Separation and divorce can be hard on everyone. Parents and children alike may suffer through the process, feeling they have little control over what is happening. A child’s day-to-day life may be changing; they may be moving to a new house or houses; and they may need to go back and forth between mom’s and dad’s houses, never feeling truly at home or at ease. Fortunately, there are ways to help ease the emotional turmoil and better your child’s mental health after divorce or separation.
1. Talk to Your Child and Listen
Many children, especially young ones, have difficulty putting their emotions into words. Without words to describe how they are feeling, those emotions can be difficult to process and understand.
Start by talking with your child about how they are feeling. Remember that listening, especially to older children, is very helpful. Simply validating feelings, even if you can’t offer a solution, goes a long way in supporting your child’s mental health after divorce.
2. Get Your Own Professional Help After Divorce
It can be hard to help our kids when we need help ourselves. As you navigate the divorce or separation process, enlist a therapist or other professional to help you process your own emotions. When you understand your feelings and are working to manage them successfully, you will be in a better position to listen to and help your child.
3. Start with Someone Your Child Knows and Trusts
Sometimes children are reluctant to discuss their feelings with their parents because they sense their parents are also having a difficult time with the divorce or separation. Other times, kids are hesitant because they don’t want to express negative feelings about their parents to their parents.
A trusted professional can be a great sounding board and source of comfort to children navigating through a divorce or separation. If your child’s school has a mental health counselor and psychologist, they may be a good place to start. Because your child may be comfortable with them already, talking with them about the divorce may be easy and comfortable.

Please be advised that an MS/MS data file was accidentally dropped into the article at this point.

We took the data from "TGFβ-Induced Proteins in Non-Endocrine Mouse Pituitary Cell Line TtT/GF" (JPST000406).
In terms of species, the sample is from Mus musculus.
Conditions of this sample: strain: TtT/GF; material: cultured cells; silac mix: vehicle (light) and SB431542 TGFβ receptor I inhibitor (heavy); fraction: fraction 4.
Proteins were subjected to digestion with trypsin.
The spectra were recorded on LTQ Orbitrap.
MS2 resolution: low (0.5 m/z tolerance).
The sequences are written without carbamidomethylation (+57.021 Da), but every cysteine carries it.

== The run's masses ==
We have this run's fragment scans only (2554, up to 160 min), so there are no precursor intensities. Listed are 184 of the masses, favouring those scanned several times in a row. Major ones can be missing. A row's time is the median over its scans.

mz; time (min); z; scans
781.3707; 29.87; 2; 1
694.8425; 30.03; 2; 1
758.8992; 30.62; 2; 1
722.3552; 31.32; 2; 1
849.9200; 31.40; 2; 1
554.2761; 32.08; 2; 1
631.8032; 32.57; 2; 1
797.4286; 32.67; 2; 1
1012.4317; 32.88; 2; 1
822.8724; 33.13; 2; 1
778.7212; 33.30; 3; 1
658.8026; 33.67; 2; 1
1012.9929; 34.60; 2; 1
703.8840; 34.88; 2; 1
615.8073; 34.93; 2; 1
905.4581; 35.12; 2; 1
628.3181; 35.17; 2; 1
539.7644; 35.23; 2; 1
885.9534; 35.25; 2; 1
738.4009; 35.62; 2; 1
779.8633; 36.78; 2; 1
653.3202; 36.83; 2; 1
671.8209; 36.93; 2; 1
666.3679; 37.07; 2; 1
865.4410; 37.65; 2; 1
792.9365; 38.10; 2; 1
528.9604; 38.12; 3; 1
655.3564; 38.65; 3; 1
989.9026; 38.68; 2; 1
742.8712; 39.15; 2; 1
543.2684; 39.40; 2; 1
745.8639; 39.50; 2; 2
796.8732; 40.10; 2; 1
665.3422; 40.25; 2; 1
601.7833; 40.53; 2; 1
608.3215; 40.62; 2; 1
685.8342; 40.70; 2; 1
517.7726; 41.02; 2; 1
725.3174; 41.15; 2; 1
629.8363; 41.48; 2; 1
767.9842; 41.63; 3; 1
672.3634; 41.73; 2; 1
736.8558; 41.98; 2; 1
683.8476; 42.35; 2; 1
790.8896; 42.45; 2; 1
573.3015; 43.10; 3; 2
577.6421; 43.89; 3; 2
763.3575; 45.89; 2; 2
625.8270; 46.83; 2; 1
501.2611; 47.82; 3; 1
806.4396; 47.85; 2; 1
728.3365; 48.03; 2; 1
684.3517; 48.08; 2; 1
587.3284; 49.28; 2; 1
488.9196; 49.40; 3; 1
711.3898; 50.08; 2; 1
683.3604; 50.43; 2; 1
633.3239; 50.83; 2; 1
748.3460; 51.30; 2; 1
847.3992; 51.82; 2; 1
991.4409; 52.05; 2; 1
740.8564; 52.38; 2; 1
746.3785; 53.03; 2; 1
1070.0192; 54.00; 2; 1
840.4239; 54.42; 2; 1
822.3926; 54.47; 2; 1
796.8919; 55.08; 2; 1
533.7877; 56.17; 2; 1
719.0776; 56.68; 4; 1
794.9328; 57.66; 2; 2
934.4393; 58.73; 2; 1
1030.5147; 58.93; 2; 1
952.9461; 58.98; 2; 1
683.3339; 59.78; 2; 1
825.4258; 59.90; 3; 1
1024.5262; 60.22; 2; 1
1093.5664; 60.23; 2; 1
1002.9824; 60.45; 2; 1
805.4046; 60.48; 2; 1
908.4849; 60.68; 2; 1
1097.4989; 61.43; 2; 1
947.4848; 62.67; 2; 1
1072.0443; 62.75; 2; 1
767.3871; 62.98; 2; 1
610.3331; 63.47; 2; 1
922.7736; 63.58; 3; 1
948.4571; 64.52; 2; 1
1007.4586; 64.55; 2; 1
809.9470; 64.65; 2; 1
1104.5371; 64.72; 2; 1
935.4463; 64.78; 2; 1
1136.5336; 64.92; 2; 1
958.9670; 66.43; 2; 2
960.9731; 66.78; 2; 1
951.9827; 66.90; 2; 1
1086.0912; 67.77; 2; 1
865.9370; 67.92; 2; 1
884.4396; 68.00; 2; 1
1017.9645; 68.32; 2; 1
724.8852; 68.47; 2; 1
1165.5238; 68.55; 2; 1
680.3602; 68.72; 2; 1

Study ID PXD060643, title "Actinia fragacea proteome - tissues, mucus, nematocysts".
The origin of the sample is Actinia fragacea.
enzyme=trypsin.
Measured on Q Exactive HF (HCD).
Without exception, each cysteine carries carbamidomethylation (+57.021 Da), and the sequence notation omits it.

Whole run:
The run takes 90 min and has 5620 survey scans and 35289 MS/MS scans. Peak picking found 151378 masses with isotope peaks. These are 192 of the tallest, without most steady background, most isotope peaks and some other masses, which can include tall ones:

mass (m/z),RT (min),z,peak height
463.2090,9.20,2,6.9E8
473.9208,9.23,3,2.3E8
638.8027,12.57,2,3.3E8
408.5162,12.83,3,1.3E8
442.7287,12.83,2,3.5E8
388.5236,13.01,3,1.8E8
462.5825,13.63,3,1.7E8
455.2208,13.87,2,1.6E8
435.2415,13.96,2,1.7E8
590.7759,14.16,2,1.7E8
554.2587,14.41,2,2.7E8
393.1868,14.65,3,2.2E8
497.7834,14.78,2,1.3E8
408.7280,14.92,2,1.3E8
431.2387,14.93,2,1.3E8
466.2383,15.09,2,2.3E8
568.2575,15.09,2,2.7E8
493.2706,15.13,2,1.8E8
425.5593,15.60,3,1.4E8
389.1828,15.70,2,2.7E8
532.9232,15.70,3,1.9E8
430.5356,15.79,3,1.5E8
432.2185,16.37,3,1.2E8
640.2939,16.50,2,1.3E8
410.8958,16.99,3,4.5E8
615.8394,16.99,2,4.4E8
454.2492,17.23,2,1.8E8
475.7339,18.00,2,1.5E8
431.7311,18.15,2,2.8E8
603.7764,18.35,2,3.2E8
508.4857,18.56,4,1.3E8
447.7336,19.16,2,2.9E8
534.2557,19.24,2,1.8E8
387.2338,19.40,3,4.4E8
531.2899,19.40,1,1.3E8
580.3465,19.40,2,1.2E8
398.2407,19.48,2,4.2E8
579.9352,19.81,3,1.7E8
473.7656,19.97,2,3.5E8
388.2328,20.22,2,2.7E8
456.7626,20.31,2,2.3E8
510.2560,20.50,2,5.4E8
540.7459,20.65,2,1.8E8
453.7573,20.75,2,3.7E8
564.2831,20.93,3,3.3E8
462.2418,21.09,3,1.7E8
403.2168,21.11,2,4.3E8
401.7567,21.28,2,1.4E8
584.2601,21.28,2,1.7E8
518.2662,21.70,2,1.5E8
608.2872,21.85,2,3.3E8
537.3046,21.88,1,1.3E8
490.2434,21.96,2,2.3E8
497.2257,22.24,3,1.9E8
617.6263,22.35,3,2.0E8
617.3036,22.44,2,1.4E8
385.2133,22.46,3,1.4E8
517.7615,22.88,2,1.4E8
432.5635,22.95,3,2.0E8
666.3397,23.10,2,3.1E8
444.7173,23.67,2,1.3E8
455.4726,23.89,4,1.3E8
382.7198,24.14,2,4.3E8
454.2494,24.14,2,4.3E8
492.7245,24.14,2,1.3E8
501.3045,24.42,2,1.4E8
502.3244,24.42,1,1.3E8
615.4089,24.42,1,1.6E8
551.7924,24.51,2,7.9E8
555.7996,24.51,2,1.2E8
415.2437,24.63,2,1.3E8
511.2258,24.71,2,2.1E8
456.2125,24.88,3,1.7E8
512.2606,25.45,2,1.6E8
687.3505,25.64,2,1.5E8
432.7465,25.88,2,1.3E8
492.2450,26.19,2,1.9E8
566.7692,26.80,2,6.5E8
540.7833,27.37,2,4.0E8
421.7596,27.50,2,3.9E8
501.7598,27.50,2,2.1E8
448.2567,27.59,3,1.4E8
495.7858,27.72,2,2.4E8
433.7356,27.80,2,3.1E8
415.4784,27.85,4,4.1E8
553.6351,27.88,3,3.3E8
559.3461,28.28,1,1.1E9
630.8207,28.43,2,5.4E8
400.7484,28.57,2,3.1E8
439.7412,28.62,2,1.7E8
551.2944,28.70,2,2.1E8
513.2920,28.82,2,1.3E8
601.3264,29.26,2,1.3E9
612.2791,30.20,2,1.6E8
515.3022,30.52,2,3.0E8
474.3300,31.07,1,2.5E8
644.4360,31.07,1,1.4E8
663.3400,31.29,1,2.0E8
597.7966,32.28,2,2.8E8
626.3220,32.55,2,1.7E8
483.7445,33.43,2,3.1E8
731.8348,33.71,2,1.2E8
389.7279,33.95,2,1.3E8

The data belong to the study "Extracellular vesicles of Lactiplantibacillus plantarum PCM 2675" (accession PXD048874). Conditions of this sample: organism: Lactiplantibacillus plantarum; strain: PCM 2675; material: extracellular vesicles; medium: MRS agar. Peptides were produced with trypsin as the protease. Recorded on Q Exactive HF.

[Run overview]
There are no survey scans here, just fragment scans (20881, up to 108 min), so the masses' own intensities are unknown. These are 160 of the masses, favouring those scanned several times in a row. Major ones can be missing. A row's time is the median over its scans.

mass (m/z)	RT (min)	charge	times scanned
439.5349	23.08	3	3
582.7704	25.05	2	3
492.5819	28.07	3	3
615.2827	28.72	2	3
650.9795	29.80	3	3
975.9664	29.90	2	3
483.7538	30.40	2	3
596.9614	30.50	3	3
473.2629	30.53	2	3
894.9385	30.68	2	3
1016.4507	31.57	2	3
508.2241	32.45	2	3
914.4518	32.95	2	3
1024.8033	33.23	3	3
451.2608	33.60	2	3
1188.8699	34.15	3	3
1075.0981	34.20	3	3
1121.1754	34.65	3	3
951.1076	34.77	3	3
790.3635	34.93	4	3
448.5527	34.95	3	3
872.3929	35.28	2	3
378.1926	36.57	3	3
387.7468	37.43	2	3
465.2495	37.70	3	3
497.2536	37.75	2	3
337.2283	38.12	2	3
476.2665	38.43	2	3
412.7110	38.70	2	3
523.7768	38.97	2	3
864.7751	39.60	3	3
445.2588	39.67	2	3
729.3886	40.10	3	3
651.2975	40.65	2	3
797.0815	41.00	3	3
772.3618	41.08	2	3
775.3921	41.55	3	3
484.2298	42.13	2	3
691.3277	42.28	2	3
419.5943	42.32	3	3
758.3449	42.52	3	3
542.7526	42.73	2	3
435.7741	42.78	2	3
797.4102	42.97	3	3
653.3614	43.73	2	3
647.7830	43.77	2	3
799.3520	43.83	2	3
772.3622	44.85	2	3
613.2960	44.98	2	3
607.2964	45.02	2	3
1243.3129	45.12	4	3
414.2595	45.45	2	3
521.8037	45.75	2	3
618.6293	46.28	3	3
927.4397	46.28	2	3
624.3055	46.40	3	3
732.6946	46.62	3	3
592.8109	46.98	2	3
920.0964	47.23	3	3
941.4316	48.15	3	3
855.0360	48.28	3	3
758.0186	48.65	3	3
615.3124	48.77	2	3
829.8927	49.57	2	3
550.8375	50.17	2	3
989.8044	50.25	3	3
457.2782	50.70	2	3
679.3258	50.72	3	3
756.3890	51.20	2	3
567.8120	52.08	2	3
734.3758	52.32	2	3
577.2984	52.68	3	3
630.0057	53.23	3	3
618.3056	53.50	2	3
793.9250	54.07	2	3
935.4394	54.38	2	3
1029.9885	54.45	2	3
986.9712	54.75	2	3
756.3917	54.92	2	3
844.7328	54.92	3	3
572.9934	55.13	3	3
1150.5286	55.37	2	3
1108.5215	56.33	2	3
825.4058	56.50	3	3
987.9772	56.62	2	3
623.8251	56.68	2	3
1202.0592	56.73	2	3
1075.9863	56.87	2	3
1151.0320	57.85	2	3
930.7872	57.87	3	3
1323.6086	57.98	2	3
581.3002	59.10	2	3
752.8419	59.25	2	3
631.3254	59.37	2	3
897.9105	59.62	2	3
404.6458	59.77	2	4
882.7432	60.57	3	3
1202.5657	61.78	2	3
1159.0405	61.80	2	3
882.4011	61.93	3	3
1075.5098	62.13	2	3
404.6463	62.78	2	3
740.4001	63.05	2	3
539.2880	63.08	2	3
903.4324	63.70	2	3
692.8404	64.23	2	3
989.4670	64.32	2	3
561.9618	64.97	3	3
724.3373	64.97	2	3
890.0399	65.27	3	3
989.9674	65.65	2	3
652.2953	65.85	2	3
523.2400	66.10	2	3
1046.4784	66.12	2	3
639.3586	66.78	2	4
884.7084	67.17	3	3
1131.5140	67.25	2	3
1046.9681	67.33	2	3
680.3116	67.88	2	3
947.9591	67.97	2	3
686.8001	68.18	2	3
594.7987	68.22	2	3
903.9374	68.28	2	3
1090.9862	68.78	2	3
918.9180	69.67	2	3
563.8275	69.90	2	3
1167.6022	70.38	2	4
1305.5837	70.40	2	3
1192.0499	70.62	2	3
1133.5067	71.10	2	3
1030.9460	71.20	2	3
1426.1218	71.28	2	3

Your school psychologist may also be able to recommend a mental health professional in private practice who would be a good fit for your child based upon his or her knowledge of your child’s personality and preferences.
4. Comb Your Referral Sources for Professional Help
Your child’s primary care pediatrician is another ideal place to start when looking for professional help for your child. He or she can recommend community-based programs and providers as well as professionals in private practice.
You can also seek referrals from your child’s school, your local children’s hospital, your health insurance provider, your own therapist, or your lawyer. The professionals who can help your child may have different titles, including counselor, therapist, mental health provider, behavioral health services provider, or licensed clinical social worker, among others.
5. Look at Community-Based Support
There are state and local organizations in North Carolina that provide service professionals to support your child’s mental health after divorce. They can also refer you to other community-based organizations. Some of these organizations include:
- North Carolina Department of Health and Human Services, which lists resources and information on its website.
- North Carolina Families United, which provides lists of and referrals to mental health care providers throughout North Carolina as well as Medicaid information.
- NC Child Treatment Program, which offers a mental health provider roster.
- North Carolina Collaborative for Children, Youth, and Families, which provides information and resources, including the most up-to-date System of Care family handbook.
- Your Local Management Entity/Managed Care Organization (LME/MCO), which provides services to uninsured, underinsured, and Medicaid patients based upon the county of residence, and offers a 24/7 access and crisis phone line.
Choosing the Right Mental Health Professional for Your Child After Divorce
Once you have several referrals, ideally in your geographic location, here are some questions to ask to determine which professional is right for your child:
- What experience does this provider have working with children navigating through divorce or separation?
- Does this provider take your insurance or Medicaid?
- What are the fees?
- How long are sessions and how often do they recommend meeting with your child?
- What are the provider’s credentials?
- What can you expect at the first session?
Also, assess the provider’s demeanor and determine, as best you can, how your child is likely to react to the provider’s manner and personality.
While divorce and separation can be challenging for your child, the right professional support can provide the care your child needs to stay mentally well.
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